Change is inevitable.
By Amy Goodman
Death brings cheers these days in America.
In the most recent Republican presidential debate in Tampa, Florida, when CNN’s Wolf Blitzer asked, hypothetically, if a man who chose to carry no medical insurance, then was stricken with a grave illness, should be left to die, cheers of “Yeah!” filled the hall. When, in the prior debate, Governor Rick Perry was asked about his enthusiastic use of the death penalty in Texas, the crowd erupted into sustained applause and cheers. The reaction from the audience prompted debate moderator Brian Williams of NBC News to follow up with the question, “What do you make of that dynamic that just happened here, the mention of the execution of 234 people drew applause?”
That “dynamic” is why challenging the death sentence to be carried out against Troy Davis by the state of Georgia on 21 September is so important. Davis has been on Georgia’s death row for close to 20 years, after being convicted of killing off-duty police officer Mark MacPhail in Savannah. Since his conviction, seven of the nine non-police witnesses have recanted their testimony, alleging police coercion and intimidation in obtaining the testimony. There is no physical evidence linking Davis to the murder.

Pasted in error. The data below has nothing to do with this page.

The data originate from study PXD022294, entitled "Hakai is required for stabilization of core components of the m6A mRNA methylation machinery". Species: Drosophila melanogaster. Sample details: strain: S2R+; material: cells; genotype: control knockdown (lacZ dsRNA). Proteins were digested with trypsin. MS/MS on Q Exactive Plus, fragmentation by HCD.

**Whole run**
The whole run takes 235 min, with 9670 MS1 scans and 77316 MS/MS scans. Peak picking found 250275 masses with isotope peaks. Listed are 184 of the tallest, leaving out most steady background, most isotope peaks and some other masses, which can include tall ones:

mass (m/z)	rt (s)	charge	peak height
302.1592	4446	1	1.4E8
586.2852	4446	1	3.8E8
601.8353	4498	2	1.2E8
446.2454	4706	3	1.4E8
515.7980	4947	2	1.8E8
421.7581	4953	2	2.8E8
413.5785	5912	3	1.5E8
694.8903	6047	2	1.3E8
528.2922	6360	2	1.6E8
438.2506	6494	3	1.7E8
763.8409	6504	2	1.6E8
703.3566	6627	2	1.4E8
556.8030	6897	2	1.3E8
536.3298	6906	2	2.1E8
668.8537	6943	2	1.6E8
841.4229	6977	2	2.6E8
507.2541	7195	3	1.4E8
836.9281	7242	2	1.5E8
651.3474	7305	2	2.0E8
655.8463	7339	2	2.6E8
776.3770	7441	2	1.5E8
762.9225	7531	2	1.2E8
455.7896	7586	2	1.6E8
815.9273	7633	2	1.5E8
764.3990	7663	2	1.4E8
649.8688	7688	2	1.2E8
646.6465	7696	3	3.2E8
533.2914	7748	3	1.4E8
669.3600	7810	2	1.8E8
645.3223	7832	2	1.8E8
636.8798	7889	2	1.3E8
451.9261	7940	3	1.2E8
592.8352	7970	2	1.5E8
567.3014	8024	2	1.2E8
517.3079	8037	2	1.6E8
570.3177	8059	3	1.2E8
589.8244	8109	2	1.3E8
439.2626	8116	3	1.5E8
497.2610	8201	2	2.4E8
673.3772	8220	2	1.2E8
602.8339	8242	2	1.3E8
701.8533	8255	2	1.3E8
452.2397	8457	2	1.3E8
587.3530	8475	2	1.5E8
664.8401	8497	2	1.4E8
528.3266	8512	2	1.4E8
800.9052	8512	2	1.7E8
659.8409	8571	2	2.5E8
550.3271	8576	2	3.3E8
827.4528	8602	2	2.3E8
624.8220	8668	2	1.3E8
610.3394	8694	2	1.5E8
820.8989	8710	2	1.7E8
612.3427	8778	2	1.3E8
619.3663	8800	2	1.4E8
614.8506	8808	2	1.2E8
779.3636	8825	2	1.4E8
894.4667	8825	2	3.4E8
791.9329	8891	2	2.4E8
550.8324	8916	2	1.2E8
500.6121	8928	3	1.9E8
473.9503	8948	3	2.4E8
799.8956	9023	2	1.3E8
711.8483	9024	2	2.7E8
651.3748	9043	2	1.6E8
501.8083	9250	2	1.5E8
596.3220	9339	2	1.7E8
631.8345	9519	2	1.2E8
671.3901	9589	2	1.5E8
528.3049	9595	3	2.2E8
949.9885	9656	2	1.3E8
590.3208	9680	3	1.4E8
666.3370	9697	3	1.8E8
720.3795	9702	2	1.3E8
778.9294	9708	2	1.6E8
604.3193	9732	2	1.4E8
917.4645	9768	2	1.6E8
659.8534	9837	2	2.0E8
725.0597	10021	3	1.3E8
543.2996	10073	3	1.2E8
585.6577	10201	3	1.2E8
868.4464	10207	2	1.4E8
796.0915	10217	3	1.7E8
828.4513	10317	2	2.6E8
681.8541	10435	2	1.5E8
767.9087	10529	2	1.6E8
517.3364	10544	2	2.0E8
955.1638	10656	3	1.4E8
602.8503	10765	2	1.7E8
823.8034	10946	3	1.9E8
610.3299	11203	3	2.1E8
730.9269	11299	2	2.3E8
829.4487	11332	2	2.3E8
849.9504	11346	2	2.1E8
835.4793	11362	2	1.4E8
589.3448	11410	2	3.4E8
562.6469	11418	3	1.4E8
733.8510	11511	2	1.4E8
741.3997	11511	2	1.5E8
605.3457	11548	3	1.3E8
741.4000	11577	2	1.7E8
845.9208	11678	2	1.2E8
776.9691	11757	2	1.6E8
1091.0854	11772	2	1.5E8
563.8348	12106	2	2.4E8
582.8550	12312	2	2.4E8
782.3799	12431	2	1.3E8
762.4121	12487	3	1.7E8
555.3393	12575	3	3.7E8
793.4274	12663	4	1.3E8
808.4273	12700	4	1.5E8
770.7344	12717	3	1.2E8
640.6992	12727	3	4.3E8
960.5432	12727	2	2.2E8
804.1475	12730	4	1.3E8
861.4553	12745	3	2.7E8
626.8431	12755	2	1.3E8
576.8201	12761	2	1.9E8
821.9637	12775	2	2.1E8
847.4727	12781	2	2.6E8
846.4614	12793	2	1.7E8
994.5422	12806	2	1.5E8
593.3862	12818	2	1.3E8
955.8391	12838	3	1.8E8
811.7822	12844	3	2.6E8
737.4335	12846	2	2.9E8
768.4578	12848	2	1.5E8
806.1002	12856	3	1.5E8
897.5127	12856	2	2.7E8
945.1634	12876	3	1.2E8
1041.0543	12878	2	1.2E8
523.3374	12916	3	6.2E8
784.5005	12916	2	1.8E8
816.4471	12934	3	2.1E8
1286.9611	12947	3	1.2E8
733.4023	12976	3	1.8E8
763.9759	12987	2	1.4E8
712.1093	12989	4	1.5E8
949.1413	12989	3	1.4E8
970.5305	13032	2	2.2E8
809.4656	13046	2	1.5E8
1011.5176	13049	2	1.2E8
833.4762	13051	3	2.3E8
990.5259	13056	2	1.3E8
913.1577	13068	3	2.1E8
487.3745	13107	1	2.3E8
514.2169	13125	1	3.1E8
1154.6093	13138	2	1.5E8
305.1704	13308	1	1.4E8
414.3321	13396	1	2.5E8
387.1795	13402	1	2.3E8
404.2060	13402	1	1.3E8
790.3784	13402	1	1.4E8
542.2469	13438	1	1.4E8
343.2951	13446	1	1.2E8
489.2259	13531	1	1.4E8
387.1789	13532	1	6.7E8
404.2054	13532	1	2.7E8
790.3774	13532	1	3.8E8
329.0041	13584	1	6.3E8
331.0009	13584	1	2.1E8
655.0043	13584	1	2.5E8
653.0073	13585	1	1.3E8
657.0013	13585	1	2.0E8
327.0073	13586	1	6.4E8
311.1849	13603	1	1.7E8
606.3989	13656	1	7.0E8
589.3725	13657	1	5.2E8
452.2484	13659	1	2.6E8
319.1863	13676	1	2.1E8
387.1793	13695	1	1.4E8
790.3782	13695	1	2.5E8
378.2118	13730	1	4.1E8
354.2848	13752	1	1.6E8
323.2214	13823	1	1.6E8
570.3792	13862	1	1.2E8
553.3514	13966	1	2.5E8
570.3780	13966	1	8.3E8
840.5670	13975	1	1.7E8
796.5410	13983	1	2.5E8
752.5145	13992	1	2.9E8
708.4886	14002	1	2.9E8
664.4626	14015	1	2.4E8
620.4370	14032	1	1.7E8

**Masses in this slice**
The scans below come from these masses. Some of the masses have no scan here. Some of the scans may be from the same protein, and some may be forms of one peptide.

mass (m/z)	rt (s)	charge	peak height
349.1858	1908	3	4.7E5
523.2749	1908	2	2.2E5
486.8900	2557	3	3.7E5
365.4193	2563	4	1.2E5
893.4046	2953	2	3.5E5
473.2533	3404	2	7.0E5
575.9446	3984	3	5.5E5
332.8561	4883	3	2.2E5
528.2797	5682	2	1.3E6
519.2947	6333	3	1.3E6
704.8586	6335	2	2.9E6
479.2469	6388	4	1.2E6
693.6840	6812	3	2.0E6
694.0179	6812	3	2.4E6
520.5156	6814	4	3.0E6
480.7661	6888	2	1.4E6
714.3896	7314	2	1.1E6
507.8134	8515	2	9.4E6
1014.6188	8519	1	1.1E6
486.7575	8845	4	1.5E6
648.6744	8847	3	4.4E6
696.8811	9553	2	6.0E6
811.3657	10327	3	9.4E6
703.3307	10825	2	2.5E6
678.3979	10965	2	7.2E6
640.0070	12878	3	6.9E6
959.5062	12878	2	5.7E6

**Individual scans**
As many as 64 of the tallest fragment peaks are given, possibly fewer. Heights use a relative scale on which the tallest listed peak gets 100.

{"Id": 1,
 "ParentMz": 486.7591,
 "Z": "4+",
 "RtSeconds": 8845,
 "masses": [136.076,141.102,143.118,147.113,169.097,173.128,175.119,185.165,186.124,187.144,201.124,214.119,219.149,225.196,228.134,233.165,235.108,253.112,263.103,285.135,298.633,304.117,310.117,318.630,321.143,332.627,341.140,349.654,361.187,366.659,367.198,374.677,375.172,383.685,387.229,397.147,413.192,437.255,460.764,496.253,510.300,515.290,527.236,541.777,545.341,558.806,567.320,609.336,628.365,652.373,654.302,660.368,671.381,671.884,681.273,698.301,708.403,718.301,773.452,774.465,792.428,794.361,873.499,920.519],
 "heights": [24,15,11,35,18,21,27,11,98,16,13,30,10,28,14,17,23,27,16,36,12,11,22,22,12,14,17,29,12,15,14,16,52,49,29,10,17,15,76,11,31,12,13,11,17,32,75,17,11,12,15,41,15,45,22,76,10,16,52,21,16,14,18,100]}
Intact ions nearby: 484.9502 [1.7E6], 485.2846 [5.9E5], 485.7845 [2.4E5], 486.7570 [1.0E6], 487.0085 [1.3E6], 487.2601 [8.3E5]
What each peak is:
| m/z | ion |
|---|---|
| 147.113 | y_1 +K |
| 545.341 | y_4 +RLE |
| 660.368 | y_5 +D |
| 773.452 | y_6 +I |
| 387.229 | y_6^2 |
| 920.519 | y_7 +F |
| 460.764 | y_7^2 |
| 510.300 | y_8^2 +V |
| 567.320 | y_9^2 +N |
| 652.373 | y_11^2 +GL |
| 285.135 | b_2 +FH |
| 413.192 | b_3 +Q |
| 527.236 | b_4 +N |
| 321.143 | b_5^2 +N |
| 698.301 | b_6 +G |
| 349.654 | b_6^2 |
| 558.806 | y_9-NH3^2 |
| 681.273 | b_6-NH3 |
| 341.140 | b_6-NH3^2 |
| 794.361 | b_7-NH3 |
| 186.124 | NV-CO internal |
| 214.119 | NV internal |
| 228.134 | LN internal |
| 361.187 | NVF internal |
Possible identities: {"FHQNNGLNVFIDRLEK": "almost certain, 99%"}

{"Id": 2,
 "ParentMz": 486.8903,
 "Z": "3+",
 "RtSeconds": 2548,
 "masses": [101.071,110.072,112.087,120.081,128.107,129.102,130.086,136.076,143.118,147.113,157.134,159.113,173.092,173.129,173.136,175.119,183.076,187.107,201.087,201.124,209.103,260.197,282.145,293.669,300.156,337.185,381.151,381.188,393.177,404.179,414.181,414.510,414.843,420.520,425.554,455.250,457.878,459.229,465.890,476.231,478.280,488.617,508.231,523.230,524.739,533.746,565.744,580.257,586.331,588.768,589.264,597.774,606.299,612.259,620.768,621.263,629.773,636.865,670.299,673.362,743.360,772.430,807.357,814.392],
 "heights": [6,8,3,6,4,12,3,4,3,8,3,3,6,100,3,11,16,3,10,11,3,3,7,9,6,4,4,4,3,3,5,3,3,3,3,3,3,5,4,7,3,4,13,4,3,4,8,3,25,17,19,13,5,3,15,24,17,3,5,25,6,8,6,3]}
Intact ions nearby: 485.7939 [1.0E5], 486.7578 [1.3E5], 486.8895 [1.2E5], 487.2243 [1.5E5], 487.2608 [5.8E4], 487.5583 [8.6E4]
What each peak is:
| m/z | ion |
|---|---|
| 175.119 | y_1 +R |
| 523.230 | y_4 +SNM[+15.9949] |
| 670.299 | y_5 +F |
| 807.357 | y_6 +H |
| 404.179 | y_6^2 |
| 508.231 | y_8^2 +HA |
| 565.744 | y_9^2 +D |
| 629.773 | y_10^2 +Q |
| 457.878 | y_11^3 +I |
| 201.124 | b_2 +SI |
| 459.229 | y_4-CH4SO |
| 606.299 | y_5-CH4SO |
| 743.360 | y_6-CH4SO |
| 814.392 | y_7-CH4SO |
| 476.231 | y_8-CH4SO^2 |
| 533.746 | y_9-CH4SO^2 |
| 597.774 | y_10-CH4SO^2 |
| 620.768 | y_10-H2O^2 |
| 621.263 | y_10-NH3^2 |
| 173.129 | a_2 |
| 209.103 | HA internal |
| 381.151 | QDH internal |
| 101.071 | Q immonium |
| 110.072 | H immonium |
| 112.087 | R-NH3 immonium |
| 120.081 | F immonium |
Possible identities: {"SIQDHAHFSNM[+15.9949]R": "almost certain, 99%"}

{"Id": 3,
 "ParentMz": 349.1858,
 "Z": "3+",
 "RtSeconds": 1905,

Sigh… This is complete bull shit… I try my damness to not pull the race card but this is racism.. Call it what it is… Where is Nancy Grace?! Too busy dancing with the stars! I’m in no way saying this man is innocent.. Bc only DNA can prove that… However forced testimony and no concrete evidence makes this smell like bull shit! Let god judge the criminals…